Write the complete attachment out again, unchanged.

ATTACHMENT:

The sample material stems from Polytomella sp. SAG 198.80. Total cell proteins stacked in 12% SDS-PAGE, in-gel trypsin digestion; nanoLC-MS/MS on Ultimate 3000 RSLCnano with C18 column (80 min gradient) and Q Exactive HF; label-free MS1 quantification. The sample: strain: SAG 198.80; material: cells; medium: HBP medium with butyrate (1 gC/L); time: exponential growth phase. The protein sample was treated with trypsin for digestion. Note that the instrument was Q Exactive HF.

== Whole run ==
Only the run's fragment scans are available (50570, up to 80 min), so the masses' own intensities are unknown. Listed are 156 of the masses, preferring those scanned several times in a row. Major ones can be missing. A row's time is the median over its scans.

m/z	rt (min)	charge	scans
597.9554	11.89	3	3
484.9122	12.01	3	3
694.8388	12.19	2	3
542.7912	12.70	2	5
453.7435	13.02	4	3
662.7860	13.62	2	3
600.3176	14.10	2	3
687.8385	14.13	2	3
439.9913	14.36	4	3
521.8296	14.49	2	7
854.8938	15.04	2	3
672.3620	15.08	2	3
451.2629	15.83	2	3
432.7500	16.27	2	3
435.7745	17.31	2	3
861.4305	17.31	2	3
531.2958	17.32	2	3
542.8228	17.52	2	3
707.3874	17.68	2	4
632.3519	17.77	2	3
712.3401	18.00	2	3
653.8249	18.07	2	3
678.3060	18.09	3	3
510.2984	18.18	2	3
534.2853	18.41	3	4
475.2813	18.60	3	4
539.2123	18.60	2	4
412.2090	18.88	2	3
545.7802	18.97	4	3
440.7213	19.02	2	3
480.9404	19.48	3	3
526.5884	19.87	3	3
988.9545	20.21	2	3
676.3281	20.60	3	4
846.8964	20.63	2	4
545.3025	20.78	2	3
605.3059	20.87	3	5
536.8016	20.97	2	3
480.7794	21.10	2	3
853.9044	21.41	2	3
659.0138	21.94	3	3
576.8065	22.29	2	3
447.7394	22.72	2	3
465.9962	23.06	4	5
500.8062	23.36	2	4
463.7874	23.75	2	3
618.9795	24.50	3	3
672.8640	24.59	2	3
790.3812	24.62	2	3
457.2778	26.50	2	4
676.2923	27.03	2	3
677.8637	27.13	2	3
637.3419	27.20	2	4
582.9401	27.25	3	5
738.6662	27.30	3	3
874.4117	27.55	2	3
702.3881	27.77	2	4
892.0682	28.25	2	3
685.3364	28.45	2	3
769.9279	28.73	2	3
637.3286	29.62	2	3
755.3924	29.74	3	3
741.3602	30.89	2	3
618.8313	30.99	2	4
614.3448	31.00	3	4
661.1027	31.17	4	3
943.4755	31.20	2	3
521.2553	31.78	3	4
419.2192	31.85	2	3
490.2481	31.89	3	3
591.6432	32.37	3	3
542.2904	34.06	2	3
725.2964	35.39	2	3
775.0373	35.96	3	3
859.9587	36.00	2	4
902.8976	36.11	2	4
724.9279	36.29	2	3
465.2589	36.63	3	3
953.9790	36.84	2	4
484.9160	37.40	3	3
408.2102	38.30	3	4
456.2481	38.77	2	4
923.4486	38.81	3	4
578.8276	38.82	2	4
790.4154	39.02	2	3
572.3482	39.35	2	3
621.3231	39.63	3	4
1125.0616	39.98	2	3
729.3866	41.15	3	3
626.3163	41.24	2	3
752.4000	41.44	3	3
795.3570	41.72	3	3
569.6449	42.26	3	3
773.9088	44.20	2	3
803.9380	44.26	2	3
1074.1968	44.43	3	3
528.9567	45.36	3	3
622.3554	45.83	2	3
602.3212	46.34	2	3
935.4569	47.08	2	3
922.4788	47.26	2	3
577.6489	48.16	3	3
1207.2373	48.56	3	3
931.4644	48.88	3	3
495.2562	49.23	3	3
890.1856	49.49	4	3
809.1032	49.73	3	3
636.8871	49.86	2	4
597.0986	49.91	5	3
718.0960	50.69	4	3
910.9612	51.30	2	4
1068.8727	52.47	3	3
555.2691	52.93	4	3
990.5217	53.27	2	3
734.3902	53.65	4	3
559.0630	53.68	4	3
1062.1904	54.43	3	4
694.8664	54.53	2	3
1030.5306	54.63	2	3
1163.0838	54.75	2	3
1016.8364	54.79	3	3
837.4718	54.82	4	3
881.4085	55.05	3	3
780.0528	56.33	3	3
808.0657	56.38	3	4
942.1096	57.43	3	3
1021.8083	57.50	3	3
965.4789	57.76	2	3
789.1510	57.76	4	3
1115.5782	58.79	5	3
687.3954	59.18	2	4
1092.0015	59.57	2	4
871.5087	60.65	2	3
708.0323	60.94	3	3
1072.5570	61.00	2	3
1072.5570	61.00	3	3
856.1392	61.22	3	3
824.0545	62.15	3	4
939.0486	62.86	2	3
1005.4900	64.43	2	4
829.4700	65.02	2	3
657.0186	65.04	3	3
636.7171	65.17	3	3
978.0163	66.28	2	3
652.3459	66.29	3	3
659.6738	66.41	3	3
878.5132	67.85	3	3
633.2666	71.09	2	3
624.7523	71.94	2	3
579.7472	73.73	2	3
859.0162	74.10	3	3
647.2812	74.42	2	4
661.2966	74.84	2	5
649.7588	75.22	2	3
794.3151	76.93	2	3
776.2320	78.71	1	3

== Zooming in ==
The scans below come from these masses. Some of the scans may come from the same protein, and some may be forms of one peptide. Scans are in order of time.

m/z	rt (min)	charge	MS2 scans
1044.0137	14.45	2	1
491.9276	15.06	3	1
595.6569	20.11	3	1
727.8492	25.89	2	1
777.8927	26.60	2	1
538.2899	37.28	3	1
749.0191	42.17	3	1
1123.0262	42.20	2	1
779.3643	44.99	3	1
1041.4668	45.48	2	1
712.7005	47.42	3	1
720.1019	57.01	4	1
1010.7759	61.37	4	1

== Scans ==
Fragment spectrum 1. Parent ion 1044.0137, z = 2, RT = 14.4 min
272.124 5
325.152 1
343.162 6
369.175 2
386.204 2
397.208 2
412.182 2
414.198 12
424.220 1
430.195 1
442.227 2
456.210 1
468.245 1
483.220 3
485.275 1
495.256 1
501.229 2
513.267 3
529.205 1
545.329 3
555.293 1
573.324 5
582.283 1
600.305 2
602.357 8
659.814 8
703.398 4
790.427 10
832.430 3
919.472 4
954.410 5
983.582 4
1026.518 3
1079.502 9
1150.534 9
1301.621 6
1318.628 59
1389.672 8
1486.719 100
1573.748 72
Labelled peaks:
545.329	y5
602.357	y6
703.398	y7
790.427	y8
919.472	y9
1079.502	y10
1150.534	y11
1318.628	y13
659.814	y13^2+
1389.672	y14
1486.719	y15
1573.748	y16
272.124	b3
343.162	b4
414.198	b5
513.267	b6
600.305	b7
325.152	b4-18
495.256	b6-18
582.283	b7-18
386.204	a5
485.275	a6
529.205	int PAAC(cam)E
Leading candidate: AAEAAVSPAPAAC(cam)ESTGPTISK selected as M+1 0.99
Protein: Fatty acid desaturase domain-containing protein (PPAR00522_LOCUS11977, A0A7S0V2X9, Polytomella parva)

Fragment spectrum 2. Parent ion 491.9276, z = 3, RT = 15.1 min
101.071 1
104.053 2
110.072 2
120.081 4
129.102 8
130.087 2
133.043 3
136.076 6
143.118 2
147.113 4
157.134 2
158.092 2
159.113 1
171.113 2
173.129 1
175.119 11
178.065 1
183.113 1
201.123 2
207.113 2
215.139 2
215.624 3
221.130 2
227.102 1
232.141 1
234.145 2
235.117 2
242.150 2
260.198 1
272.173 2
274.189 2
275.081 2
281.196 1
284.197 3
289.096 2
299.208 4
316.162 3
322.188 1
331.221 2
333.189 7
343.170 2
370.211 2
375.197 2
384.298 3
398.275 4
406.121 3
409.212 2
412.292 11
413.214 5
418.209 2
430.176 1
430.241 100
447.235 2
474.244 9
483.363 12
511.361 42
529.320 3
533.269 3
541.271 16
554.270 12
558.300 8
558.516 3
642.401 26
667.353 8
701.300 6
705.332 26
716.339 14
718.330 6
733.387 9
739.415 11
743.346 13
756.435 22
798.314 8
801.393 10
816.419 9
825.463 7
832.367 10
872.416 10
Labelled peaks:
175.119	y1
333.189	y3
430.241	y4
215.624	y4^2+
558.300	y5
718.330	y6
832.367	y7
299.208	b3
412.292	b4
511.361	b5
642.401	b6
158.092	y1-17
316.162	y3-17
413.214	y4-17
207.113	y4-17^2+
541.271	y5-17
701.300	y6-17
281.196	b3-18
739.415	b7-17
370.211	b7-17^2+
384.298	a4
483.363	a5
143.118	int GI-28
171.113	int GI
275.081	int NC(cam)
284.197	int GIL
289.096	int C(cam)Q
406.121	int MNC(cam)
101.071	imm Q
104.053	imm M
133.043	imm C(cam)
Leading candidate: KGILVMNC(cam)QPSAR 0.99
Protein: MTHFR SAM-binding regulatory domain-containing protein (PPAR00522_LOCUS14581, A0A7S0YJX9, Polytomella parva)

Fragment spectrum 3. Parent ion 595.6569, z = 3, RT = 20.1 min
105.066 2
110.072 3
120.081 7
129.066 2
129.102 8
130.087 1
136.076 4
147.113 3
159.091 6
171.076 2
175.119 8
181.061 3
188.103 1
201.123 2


The sample material stems from Polytomella sp. SAG 198.80. Total cell proteins stacked in 12% SDS-PAGE, in-gel trypsin digestion; nanoLC-MS/MS on Ultimate 3000 RSLCnano with C18 column (80 min gradient) and Q Exactive HF; label-free MS1 quantification. The sample: strain: SAG 198.80; material: cells; medium: HBP medium with butyrate (1 gC/L); time: exponential growth phase. The protein sample was treated with trypsin for digestion. Note that the instrument was Q Exactive HF.

== Whole run ==
Only the run's fragment scans are available (50570, up to 80 min), so the masses' own intensities are unknown. Listed are 156 of the masses, preferring those scanned several times in a row. Major ones can be missing. A row's time is the median over its scans.

m/z	rt (min)	charge	scans
597.9554	11.89	3	3
484.9122	12.01	3	3
694.8388	12.19	2	3
542.7912	12.70	2	5
453.7435	13.02	4	3
662.7860	13.62	2	3
600.3176	14.10	2	3
687.8385	14.13	2	3
439.9913	14.36	4	3
521.8296	14.49	2	7
854.8938	15.04	2	3
672.3620	15.08	2	3
451.2629	15.83	2	3
432.7500	16.27	2	3
435.7745	17.31	2	3
861.4305	17.31	2	3
531.2958	17.32	2	3
542.8228	17.52	2	3
707.3874	17.68	2	4
632.3519	17.77	2	3
712.3401	18.00	2	3
653.8249	18.07	2	3
678.3060	18.09	3	3
510.2984	18.18	2	3
534.2853	18.41	3	4
475.2813	18.60	3	4
539.2123	18.60	2	4
412.2090	18.88	2	3
545.7802	18.97	4	3
440.7213	19.02	2	3
480.9404	19.48	3	3
526.5884	19.87	3	3
988.9545	20.21	2	3
676.3281	20.60	3	4
846.8964	20.63	2	4
545.3025	20.78	2	3
605.3059	20.87	3	5
536.8016	20.97	2	3
480.7794	21.10	2	3
853.9044	21.41	2	3
659.0138	21.94	3	3
576.8065	22.29	2	3
447.7394	22.72	2	3
465.9962	23.06	4	5
500.8062	23.36	2	4
463.7874	23.75	2	3
618.9795	24.50	3	3
672.8640	24.59	2	3
790.3812	24.62	2	3
457.2778	26.50	2	4
676.2923	27.03	2	3
677.8637	27.13	2	3
637.3419	27.20	2	4
582.9401	27.25	3	5
738.6662	27.30	3	3
874.4117	27.55	2	3
702.3881	27.77	2	4
892.0682	28.25	2	3
685.3364	28.45	2	3
769.9279	28.73	2	3
637.3286	29.62	2	3
755.3924	29.74	3	3
741.3602	30.89	2	3
618.8313	30.99	2	4
614.3448	31.00	3	4
661.1027	31.17	4	3
943.4755	31.20	2	3
521.2553	31.78	3	4
419.2192	31.85	2	3
490.2481	31.89	3	3
591.6432	32.37	3	3
542.2904	34.06	2	3
725.2964	35.39	2	3
775.0373	35.96	3	3
859.9587	36.00	2	4
902.8976	36.11	2	4
724.9279	36.29	2	3
465.2589	36.63	3	3
953.9790	36.84	2	4
484.9160	37.40	3	3
408.2102	38.30	3	4
456.2481	38.77	2	4
923.4486	38.81	3	4
578.8276	38.82	2	4
790.4154	39.02	2	3
572.3482	39.35	2	3
621.3231	39.63	3	4
1125.0616	39.98	2	3
729.3866	41.15	3	3
626.3163	41.24	2	3
752.4000	41.44	3	3
795.3570	41.72	3	3
569.6449	42.26	3	3
773.9088	44.20	2	3
803.9380	44.26	2	3
1074.1968	44.43	3	3
528.9567	45.36	3	3
622.3554	45.83	2	3
602.3212	46.34	2	3
935.4569	47.08	2	3
922.4788	47.26	2	3
577.6489	48.16	3	3
1207.2373	48.56	3	3
931.4644	48.88	3	3
495.2562	49.23	3	3
890.1856	49.49	4	3
809.1032	49.73	3	3
636.8871	49.86	2	4
597.0986	49.91	5	3
718.0960	50.69	4	3
910.9612	51.30	2	4
1068.8727	52.47	3	3
555.2691	52.93	4	3
990.5217	53.27	2	3
734.3902	53.65	4	3
559.0630	53.68	4	3
1062.1904	54.43	3	4
694.8664	54.53	2	3
1030.5306	54.63	2	3
1163.0838	54.75	2	3
1016.8364	54.79	3	3
837.4718	54.82	4	3
881.4085	55.05	3	3
780.0528	56.33	3	3
808.0657	56.38	3	4
942.1096	57.43	3	3
1021.8083	57.50	3	3
965.4789	57.76	2	3
789.1510	57.76	4	3
1115.5782	58.79	5	3
687.3954	59.18	2	4
1092.0015	59.57	2	4
871.5087	60.65	2	3
708.0323	60.94	3	3
1072.5570	61.00	2	3
1072.5570	61.00	3	3
856.1392	61.22	3	3
824.0545	62.15	3	4
939.0486	62.86	2	3
1005.4900	64.43	2	4
829.4700	65.02	2	3
657.0186	65.04	3	3
636.7171	65.17	3	3
978.0163	66.28	2	3
652.3459	66.29	3	3
659.6738	66.41	3	3
878.5132	67.85	3	3
633.2666	71.09	2	3
624.7523	71.94	2	3
579.7472	73.73	2	3
859.0162	74.10	3	3
647.2812	74.42	2	4
661.2966	74.84	2	5
649.7588	75.22	2	3
794.3151	76.93	2	3
776.2320	78.71	1	3

== Zooming in ==
The scans below come from these masses. Some of the scans may come from the same protein, and some may be forms of one peptide. Scans are in order of time.

m/z	rt (min)	charge	MS2 scans
1044.0137	14.45	2	1
491.9276	15.06	3	1
595.6569	20.11	3	1
727.8492	25.89	2	1
777.8927	26.60	2	1
538.2899	37.28	3	1
749.0191	42.17	3	1
1123.0262	42.20	2	1
779.3643	44.99	3	1
1041.4668	45.48	2	1
712.7005	47.42	3	1
720.1019	57.01	4	1
1010.7759	61.37	4	1

== Scans ==
Fragment spectrum 1. Parent ion 1044.0137, z = 2, RT = 14.4 min
272.124 5
325.152 1
343.162 6
369.175 2
386.204 2
397.208 2
412.182 2
414.198 12
424.220 1
430.195 1
442.227 2
456.210 1
468.245 1
483.220 3
485.275 1
495.256 1
501.229 2
513.267 3
529.205 1
545.329 3
555.293 1
573.324 5
582.283 1
600.305 2
602.357 8
659.814 8
703.398 4
790.427 10
832.430 3
919.472 4
954.410 5
983.582 4
1026.518 3
1079.502 9
1150.534 9
1301.621 6
1318.628 59
1389.672 8
1486.719 100
1573.748 72
Labelled peaks:
545.329	y5
602.357	y6
703.398	y7
790.427	y8
919.472	y9
1079.502	y10
1150.534	y11
1318.628	y13
659.814	y13^2+
1389.672	y14
1486.719	y15
1573.748	y16
272.124	b3
343.162	b4
414.198	b5
513.267	b6
600.305	b7
325.152	b4-18
495.256	b6-18
582.283	b7-18
386.204	a5
485.275	a6
529.205	int PAAC(cam)E
Leading candidate: AAEAAVSPAPAAC(cam)ESTGPTISK selected as M+1 0.99
Protein: Fatty acid desaturase domain-containing protein (PPAR00522_LOCUS11977, A0A7S0V2X9, Polytomella parva)

Fragment spectrum 2. Parent ion 491.9276, z = 3, RT = 15.1 min
101.071 1
104.053 2
110.072 2
120.081 4
129.102 8
130.087 2
133.043 3
136.076 6
143.118 2
147.113 4
157.134 2
158.092 2
159.113 1
171.113 2
173.129 1
175.119 11
178.065 1
183.113 1
201.123 2
207.113 2
215.139 2
215.624 3
221.130 2
227.102 1
232.141 1
234.145 2
235.117 2
242.150 2
260.198 1
272.173 2
274.189 2
275.081 2
281.196 1
284.197 3
289.096 2
299.208 4
316.162 3
322.188 1
331.221 2
333.189 7
343.170 2
370.211 2
375.197 2
384.298 3
398.275 4
406.121 3
409.212 2
412.292 11
413.214 5
418.209 2
430.176 1
430.241 100
447.235 2
474.244 9
483.363 12
511.361 42
529.320 3
533.269 3
541.271 16
554.270 12
558.300 8
558.516 3
642.401 26
667.353 8
701.300 6
705.332 26
716.339 14
718.330 6
733.387 9
739.415 11
743.346 13
756.435 22
798.314 8
801.393 10
816.419 9
825.463 7
832.367 10
872.416 10
Labelled peaks:
175.119	y1
333.189	y3
430.241	y4
215.624	y4^2+
558.300	y5
718.330	y6
832.367	y7
299.208	b3
412.292	b4
511.361	b5
642.401	b6
158.092	y1-17
316.162	y3-17
413.214	y4-17
207.113	y4-17^2+
541.271	y5-17
701.300	y6-17
281.196	b3-18
739.415	b7-17
370.211	b7-17^2+
384.298	a4
483.363	a5
143.118	int GI-28
171.113	int GI
275.081	int NC(cam)
284.197	int GIL
289.096	int C(cam)Q
406.121	int MNC(cam)
101.071	imm Q
104.053	imm M
133.043	imm C(cam)
Leading candidate: KGILVMNC(cam)QPSAR 0.99
Protein: MTHFR SAM-binding regulatory domain-containing protein (PPAR00522_LOCUS14581, A0A7S0YJX9, Polytomella parva)

Fragment spectrum 3. Parent ion 595.6569, z = 3, RT = 20.1 min
105.066 2
110.072 3
120.081 7
129.066 2
129.102 8
130.087 1
136.076 4
147.113 3
159.091 6
171.076 2
175.119 8
181.061 3
188.103 1
201.123 2